Select content that is important to you from the menu below.
Click on a category, then drag and drop the daily article news feed that interests you into the area below.
View previously published articles with the most recent shown first. Filter the articles by clicking on the category title, Health, Family, Lifestyle, or Nutrition.
While there is still no cure for the common cold, there is one way to make sure the symptoms are over as quickly as possible. In a study published in the Journal of the American Medical Association (JAMA), researchers concluded that zinc supplements taken at the first signs of a cold could reduce the duration of symptoms by as much as half.
It may start with a sneeze, a runny nose, or a cough. Regardless of how it begins, you know you're in for at least a week or two of unpleasant symptoms.
But zinc supplements, taken orally within 24 hours of the first cold symptoms, could reduce the duration of the illness.
This is the conclusion reached by pediatricians Rashmi Rajan Das, of the All India Institute of Medical Sciences in Bhubaneswar, and Meenu Singh, of the Post-Graduate Institute of Medical Education and Research in Chandigarh, upon analyzing data from 18 randomized controlled trials. The researchers warn, however, that "given the high heterogeneity of data, these results should be interpreted with caution" and that "the prevalence of adverse effects with zinc lozenges is high." According to the pediatricians, zinc was observed to be effective in limiting the duration of a cold at doses of above 75mg per day.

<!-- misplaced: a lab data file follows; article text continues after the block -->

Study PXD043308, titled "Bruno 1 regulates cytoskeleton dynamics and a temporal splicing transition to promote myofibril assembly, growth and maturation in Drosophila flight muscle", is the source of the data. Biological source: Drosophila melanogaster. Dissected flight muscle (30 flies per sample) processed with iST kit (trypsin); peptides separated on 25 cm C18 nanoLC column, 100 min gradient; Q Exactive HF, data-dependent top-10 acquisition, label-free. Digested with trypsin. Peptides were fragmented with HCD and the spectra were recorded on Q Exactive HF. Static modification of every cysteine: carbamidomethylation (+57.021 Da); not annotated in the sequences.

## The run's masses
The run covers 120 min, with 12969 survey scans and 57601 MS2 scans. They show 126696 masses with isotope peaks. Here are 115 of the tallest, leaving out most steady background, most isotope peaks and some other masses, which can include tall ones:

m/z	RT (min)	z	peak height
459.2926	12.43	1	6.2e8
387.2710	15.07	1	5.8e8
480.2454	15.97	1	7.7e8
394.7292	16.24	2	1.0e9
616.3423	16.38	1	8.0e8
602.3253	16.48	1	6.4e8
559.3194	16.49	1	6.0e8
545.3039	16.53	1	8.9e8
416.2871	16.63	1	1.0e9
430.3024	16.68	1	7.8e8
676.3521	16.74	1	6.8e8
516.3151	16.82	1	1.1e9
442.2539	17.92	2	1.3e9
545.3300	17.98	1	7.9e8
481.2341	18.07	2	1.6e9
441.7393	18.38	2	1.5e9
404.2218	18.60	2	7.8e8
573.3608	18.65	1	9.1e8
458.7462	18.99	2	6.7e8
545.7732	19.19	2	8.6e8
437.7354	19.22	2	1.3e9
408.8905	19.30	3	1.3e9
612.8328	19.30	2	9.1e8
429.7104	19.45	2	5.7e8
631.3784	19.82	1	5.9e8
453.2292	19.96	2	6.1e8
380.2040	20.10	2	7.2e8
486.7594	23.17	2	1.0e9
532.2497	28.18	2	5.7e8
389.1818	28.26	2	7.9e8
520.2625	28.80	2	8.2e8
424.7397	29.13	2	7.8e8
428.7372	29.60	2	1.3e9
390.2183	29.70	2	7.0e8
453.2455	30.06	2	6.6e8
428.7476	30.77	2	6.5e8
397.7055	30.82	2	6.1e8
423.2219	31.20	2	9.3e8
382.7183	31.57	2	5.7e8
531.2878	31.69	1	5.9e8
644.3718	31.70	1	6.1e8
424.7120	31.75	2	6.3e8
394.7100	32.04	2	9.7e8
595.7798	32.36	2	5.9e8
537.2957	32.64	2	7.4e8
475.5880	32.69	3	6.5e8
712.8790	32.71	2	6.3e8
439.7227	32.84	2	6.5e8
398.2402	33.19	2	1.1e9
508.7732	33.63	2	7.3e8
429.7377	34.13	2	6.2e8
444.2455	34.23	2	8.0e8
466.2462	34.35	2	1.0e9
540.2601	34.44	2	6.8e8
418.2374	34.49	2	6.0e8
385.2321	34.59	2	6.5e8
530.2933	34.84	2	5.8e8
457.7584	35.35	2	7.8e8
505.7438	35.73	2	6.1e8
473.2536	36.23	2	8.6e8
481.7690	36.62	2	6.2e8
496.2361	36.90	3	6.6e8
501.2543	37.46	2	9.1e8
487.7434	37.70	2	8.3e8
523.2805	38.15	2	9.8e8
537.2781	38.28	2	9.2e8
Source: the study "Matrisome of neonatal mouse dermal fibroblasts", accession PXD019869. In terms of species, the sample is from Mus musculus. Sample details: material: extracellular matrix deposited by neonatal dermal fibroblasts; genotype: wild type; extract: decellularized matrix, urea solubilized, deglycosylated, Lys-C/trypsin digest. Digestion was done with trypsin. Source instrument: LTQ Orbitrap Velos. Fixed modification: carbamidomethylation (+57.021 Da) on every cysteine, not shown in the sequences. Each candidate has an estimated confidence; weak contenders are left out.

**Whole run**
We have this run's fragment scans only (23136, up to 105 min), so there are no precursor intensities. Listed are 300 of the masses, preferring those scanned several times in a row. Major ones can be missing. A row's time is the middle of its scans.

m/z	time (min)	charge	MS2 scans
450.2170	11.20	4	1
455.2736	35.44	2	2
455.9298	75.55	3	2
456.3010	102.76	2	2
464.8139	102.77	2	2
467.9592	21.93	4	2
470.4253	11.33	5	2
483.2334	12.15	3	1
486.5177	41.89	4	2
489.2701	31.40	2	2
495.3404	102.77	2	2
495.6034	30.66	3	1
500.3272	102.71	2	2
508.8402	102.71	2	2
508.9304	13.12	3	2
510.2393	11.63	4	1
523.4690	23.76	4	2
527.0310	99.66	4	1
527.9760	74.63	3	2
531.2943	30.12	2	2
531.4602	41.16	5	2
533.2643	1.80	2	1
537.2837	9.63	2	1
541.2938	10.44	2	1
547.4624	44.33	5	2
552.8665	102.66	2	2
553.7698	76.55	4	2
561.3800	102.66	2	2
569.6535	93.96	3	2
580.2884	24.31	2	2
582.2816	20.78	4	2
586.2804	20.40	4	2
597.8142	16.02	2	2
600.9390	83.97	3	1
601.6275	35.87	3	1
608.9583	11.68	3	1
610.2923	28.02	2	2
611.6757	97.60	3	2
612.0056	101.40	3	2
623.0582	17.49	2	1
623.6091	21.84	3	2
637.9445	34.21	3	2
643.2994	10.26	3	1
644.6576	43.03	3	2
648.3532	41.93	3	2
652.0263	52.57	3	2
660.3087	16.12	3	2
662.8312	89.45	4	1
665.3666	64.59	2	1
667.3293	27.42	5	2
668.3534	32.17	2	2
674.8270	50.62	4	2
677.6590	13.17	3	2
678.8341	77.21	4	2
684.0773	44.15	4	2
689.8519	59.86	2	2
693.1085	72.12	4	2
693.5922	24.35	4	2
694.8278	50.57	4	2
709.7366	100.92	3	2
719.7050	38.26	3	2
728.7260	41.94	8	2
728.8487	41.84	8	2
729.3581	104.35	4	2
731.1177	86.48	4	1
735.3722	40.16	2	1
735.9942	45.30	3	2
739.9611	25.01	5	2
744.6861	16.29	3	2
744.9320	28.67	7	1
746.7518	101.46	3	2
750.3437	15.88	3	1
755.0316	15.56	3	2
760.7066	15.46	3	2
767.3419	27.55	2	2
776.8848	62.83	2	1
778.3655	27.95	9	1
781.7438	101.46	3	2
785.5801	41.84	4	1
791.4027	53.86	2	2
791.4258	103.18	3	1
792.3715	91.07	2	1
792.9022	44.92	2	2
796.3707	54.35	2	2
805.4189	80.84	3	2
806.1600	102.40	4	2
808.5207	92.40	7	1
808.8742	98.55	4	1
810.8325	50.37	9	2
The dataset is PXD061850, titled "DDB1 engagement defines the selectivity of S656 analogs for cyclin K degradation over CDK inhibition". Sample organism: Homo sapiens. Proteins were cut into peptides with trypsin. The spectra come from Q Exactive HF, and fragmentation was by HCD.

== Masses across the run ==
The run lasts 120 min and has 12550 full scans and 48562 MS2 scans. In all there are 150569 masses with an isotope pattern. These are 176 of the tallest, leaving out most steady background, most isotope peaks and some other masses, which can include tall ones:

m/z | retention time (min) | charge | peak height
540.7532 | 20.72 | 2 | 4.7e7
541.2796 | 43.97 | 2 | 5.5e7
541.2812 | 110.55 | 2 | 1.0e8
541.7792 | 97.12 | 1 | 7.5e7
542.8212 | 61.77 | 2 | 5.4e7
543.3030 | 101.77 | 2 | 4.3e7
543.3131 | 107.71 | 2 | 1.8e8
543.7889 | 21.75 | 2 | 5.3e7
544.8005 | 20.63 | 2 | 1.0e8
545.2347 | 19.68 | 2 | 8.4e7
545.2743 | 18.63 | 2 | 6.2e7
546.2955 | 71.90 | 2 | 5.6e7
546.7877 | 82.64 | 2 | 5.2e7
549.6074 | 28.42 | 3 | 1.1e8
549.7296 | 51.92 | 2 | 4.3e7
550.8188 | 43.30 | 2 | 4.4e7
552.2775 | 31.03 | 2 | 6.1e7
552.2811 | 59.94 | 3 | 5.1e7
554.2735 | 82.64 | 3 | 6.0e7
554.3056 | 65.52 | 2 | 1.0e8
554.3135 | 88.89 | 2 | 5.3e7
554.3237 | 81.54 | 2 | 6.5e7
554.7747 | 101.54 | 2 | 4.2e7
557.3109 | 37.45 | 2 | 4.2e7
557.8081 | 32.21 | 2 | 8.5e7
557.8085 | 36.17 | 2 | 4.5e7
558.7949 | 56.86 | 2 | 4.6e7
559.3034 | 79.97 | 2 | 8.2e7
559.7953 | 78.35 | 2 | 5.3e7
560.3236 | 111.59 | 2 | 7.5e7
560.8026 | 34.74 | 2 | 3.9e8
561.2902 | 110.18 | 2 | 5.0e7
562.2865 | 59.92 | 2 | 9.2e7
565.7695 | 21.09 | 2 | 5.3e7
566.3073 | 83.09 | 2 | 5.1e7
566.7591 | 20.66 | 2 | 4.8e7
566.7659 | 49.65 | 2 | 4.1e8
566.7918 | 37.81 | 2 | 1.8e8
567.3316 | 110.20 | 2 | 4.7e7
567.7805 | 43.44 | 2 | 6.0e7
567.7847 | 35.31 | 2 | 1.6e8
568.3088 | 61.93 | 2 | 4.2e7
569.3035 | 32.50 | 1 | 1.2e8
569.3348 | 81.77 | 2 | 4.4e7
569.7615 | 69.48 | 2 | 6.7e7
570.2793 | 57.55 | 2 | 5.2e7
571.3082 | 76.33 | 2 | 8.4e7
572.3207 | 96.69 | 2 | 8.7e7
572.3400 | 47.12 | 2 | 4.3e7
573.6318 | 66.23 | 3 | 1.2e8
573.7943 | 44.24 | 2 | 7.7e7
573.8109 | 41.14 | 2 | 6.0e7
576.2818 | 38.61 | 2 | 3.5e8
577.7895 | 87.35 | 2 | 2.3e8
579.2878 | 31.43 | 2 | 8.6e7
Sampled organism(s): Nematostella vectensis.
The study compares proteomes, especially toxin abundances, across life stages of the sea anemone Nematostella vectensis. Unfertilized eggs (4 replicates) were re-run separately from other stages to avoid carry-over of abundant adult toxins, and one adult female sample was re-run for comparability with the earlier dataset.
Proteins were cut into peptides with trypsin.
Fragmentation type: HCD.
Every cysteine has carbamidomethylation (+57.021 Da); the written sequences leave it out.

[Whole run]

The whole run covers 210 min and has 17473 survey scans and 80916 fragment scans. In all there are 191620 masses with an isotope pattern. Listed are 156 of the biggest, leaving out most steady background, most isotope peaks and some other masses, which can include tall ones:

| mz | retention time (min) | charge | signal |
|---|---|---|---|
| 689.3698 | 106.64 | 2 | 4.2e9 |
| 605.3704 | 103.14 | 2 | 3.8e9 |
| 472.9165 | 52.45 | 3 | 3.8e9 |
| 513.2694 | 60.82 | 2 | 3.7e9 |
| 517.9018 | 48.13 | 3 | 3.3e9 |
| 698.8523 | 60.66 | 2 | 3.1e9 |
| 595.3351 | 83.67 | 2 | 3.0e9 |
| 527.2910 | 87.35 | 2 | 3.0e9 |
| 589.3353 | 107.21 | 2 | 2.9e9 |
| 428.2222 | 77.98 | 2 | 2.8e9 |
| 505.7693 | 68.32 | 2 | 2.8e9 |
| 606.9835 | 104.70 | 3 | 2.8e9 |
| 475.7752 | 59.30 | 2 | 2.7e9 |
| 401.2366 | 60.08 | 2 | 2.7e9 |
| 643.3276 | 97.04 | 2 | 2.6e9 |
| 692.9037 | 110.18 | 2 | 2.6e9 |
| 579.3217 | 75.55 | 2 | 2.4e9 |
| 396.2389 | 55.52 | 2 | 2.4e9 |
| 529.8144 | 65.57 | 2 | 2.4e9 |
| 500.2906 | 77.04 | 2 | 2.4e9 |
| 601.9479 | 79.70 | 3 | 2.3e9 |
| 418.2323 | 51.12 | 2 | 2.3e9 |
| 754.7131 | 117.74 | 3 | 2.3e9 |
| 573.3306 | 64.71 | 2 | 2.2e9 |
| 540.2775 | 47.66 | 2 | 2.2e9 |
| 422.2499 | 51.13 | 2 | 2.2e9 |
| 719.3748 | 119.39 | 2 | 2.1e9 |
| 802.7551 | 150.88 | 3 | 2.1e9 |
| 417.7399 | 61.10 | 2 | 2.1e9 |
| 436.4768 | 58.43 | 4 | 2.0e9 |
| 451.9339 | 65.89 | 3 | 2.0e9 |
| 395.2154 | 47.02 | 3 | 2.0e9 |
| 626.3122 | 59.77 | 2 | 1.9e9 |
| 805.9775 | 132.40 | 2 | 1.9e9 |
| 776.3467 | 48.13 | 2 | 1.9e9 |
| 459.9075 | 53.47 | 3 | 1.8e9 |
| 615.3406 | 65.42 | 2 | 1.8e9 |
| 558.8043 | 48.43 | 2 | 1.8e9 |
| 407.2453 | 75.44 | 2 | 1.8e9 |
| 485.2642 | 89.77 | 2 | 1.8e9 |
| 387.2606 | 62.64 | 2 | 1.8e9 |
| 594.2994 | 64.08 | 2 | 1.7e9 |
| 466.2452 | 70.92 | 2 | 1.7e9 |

The study also revealed that the preventative use of zinc over a period of five months reduced the incidence of colds in children. However, the side effects associated with excessive zinc intake limit the attractiveness of prescribing the supplement to children over an extended period.
The study's focus on preventing colds in children is particularly relevant in light of the fact that the average adult experiences between two and four colds per year, compared to between eight and ten for the average child.
Copyright AFP Relaxnews, 2014.